That might make sense by some logic if most patients needed to take those anti-rejection meds for a maximum of 3 years. No way–see second paragraph of this post, which points out that virtually all patients have to take them “for the rest of their lives.”

Photo by rawpixel.com on Pexels.com

Now, you may be thinking, well, these drugs are probably available for a nominal charge given that these are life-and-death medications. Think again: they run into the thousands of dollars per month for direct pay. So, depending on what kind of health insurance you have—and if indeed you have any at all—you may very well not be able to afford them. You know what happens when people skip doses or stop taking these essential medications completely? Their bodies reject the transplanted kidney and they’re back on dialysis—or they die.

The campaign to push for extending immunosuppressive drug coverage is called “Honor the Gift”–that is, honor the gift of life by protecting that precious kidney–and it’s supported by virtually every major kidney and organ donation organization in the country. Clearly, it makes no sense either medically or morally to stop this life-sustaining drug coverage at an arbitrary point, when it’s so obviously still needed.

Medical and moral justifications should be reason enough, but there’s a strong economic one, too: in the long run, an organ transplant costs the federal government far less than years of dialysis for those patients. In fact, an analysis by ASPE, a federal agency within the US Department of Health and Human Services, concluded in May 2019 that extending the Medicare drug coverage beyond the 3 years “would result in ten-year accumulated savings of approximately $73 million.”

Bipartisan coalitions in both the House and the Senate have been poised to introduce legislation to extend the Medicare drug coverage. The bill has been introduced more than a dozen times in the past 15 years. Tell your senator and member of Congress that supporting this legislation is a no-brainer for families–like mine–struggling with a loved one’s kidney failure and for society in general.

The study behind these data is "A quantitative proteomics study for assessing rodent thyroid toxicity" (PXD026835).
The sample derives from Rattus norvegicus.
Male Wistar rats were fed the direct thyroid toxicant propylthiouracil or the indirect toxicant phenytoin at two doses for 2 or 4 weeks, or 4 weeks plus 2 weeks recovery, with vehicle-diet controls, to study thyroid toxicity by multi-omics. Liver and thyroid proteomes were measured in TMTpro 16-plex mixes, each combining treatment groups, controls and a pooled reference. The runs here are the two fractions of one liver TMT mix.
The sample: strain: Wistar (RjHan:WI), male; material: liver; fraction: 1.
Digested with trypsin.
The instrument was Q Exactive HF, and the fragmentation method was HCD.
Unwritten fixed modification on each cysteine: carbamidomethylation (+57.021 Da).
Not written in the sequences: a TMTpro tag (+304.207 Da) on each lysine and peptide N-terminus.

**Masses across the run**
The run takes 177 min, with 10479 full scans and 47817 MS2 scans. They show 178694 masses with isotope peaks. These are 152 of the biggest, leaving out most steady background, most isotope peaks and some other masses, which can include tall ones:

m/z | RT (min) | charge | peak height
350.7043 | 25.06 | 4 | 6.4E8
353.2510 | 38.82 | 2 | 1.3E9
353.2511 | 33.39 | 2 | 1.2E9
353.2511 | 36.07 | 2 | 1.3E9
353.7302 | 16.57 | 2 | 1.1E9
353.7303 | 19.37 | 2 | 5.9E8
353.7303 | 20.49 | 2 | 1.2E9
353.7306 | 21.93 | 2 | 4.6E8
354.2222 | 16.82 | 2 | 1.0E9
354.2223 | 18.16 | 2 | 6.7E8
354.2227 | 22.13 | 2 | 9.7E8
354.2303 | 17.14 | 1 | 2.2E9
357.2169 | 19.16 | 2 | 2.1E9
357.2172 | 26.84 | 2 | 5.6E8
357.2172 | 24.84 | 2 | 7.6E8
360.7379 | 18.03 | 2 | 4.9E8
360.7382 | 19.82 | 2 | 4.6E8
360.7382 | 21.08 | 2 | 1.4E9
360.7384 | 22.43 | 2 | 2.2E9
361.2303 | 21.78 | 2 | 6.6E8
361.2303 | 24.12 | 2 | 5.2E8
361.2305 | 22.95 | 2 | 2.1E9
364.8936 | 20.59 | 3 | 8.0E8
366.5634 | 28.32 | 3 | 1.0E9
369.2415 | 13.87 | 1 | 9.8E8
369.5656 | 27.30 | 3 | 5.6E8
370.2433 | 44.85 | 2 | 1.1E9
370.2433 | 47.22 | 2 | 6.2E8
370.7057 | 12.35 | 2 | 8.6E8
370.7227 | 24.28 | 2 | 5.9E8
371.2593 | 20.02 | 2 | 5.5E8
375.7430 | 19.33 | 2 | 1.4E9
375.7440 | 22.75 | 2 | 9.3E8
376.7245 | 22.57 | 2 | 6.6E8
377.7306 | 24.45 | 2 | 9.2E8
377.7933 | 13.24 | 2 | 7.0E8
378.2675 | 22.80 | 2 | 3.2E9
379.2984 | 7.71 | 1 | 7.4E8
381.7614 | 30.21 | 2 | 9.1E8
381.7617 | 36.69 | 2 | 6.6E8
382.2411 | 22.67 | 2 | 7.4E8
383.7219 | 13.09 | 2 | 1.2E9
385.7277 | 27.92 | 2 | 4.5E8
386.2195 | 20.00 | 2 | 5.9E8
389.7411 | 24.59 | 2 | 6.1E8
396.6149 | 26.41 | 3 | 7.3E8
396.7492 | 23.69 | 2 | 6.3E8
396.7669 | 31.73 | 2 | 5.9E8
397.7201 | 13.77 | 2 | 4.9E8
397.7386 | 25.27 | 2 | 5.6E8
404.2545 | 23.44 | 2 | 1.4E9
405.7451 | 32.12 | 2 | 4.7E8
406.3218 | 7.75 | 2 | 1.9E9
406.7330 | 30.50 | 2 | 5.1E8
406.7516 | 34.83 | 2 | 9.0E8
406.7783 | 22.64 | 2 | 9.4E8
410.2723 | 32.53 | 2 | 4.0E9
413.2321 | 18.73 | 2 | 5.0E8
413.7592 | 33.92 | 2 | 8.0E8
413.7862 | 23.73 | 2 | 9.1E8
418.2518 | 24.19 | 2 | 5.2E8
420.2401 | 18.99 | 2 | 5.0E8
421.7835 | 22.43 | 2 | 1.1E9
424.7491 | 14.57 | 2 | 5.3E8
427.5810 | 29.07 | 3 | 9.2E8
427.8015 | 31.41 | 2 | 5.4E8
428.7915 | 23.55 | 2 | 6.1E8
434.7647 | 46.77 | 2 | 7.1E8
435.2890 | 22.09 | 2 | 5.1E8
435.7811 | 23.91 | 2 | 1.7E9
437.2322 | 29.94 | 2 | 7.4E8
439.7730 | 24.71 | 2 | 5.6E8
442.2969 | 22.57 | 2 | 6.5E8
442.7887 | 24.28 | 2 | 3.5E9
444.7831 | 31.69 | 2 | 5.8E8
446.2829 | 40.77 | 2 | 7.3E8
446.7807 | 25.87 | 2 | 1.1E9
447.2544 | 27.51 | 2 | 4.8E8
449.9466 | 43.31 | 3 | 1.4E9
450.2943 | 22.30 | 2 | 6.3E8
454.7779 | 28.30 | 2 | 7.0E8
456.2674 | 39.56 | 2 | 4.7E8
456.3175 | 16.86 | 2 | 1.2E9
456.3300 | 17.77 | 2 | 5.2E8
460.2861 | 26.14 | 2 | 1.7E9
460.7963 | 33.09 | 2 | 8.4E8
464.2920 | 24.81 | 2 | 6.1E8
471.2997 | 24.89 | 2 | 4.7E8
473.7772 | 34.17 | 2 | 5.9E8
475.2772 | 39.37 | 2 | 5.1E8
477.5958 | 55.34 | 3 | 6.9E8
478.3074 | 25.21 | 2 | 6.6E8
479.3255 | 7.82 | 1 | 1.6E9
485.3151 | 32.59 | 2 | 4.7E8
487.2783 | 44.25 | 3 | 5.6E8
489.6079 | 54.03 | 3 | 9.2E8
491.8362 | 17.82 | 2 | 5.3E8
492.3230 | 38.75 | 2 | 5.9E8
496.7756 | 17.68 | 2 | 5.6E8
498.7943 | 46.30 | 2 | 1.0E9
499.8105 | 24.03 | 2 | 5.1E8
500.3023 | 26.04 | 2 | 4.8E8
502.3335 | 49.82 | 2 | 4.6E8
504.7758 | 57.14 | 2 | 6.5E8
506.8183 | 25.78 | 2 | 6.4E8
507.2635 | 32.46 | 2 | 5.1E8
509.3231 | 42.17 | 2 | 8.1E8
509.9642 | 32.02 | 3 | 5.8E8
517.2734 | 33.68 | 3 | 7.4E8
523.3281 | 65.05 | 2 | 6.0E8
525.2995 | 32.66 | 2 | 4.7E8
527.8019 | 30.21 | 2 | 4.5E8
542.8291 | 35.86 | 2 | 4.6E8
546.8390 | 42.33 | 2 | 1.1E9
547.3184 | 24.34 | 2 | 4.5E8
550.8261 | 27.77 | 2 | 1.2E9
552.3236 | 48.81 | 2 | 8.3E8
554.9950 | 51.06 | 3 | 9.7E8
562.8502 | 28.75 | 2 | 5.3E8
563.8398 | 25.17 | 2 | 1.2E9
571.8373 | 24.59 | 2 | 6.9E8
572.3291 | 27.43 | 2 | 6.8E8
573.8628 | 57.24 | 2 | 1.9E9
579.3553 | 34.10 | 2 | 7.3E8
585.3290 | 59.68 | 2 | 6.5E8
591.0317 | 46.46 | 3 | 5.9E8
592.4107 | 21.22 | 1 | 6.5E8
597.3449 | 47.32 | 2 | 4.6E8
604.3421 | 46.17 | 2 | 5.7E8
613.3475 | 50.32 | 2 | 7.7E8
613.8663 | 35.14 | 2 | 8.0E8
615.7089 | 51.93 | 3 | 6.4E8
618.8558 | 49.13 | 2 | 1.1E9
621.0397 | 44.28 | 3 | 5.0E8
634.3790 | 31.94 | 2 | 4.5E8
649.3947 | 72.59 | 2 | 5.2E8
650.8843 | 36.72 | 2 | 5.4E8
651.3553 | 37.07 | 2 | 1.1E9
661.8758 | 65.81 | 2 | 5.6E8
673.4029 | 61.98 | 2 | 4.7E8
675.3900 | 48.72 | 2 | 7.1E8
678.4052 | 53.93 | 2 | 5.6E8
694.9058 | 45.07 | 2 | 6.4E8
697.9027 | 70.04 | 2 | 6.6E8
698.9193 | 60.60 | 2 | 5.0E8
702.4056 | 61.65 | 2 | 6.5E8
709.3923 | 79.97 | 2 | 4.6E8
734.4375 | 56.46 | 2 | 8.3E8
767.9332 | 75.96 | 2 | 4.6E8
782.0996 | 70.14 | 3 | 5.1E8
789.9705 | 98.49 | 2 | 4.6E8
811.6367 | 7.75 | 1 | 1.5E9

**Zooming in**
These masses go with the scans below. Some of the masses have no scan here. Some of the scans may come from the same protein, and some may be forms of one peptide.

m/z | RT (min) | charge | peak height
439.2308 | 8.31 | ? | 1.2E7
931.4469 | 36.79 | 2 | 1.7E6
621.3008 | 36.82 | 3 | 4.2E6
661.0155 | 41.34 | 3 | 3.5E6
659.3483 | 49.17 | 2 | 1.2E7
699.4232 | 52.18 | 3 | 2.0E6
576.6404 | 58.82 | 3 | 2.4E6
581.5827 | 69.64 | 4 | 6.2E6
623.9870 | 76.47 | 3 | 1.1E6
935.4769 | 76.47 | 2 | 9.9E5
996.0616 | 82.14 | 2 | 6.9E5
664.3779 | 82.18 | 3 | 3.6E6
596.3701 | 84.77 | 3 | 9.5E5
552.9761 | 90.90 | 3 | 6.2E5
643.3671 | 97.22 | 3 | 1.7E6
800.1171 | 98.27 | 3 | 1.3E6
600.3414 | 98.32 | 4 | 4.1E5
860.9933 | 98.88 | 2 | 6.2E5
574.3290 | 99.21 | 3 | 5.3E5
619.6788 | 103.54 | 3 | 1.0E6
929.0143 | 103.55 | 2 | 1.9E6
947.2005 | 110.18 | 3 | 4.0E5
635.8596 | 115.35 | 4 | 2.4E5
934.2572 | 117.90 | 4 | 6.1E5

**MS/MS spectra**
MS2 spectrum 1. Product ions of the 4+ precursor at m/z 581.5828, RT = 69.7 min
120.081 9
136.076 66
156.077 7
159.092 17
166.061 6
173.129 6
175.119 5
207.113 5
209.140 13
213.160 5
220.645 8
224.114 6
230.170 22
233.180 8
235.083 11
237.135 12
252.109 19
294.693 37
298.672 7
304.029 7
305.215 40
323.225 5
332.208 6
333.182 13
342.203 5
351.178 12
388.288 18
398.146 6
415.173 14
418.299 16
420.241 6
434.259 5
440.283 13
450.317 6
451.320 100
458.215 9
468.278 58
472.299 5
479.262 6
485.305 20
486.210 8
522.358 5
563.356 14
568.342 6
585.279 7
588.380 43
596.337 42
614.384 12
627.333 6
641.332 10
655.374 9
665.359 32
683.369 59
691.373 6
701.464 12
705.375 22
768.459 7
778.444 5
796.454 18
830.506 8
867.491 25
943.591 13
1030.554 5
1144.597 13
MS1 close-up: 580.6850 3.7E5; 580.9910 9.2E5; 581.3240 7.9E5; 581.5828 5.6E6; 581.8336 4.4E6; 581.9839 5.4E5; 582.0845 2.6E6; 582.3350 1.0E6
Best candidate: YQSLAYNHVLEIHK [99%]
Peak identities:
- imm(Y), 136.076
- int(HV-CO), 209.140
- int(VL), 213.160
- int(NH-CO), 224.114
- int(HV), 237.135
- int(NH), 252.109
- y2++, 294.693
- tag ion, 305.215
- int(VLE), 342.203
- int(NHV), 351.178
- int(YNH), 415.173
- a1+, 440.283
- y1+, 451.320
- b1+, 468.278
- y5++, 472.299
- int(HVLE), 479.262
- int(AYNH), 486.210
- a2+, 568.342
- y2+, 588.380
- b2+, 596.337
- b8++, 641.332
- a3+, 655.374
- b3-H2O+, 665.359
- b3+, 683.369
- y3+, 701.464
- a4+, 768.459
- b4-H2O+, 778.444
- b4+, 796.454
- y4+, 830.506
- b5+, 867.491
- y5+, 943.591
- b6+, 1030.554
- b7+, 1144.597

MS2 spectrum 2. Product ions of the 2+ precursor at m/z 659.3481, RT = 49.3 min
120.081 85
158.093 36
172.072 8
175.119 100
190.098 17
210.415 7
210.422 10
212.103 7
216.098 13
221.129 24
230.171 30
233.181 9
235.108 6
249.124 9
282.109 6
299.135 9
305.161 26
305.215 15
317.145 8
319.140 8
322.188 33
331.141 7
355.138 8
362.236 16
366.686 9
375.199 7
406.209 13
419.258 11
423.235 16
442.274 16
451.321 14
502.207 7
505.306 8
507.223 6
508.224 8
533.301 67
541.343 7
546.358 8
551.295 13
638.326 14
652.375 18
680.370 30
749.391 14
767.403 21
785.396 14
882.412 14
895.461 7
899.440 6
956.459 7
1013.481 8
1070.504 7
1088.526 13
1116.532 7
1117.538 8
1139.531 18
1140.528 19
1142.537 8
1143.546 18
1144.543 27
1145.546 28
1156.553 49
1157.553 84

Good News for Living Donors: Financial Assistance!

You may already know that the costs of the donor testing and surgery are covered by the recipients’ insurance. That’s true whether they have Blue Cross or any private insurance, Medicare, or Medicaid (usually—every state is different). That’s great, right? Absolutely, particularly if you have adequate paid sick leave and no additional childcare or travel and lodging expenses, that is, if the recipient’s transplant center is near you. And, fortunately, job security is now guaranteed for living donation under the Family and Medical Leave Act (FMLA).

But what if you don’t have much if any personal sick leave? The good news is that there are growing options. If you’re a federal employee, you’re entitled to up to 30 days paid leave a year for living organ donation. Most states have similarly begun to offer leave for their state employees, but not necessarily paid leave, so if you’re a state employee, ask the transplant center about the specific policy in your state. More than a dozen states are also starting to extend such benefits to private employees. The National Kidney Foundation has a terrific state-by-state list of donor leave laws and tax deductions/credits for living donors.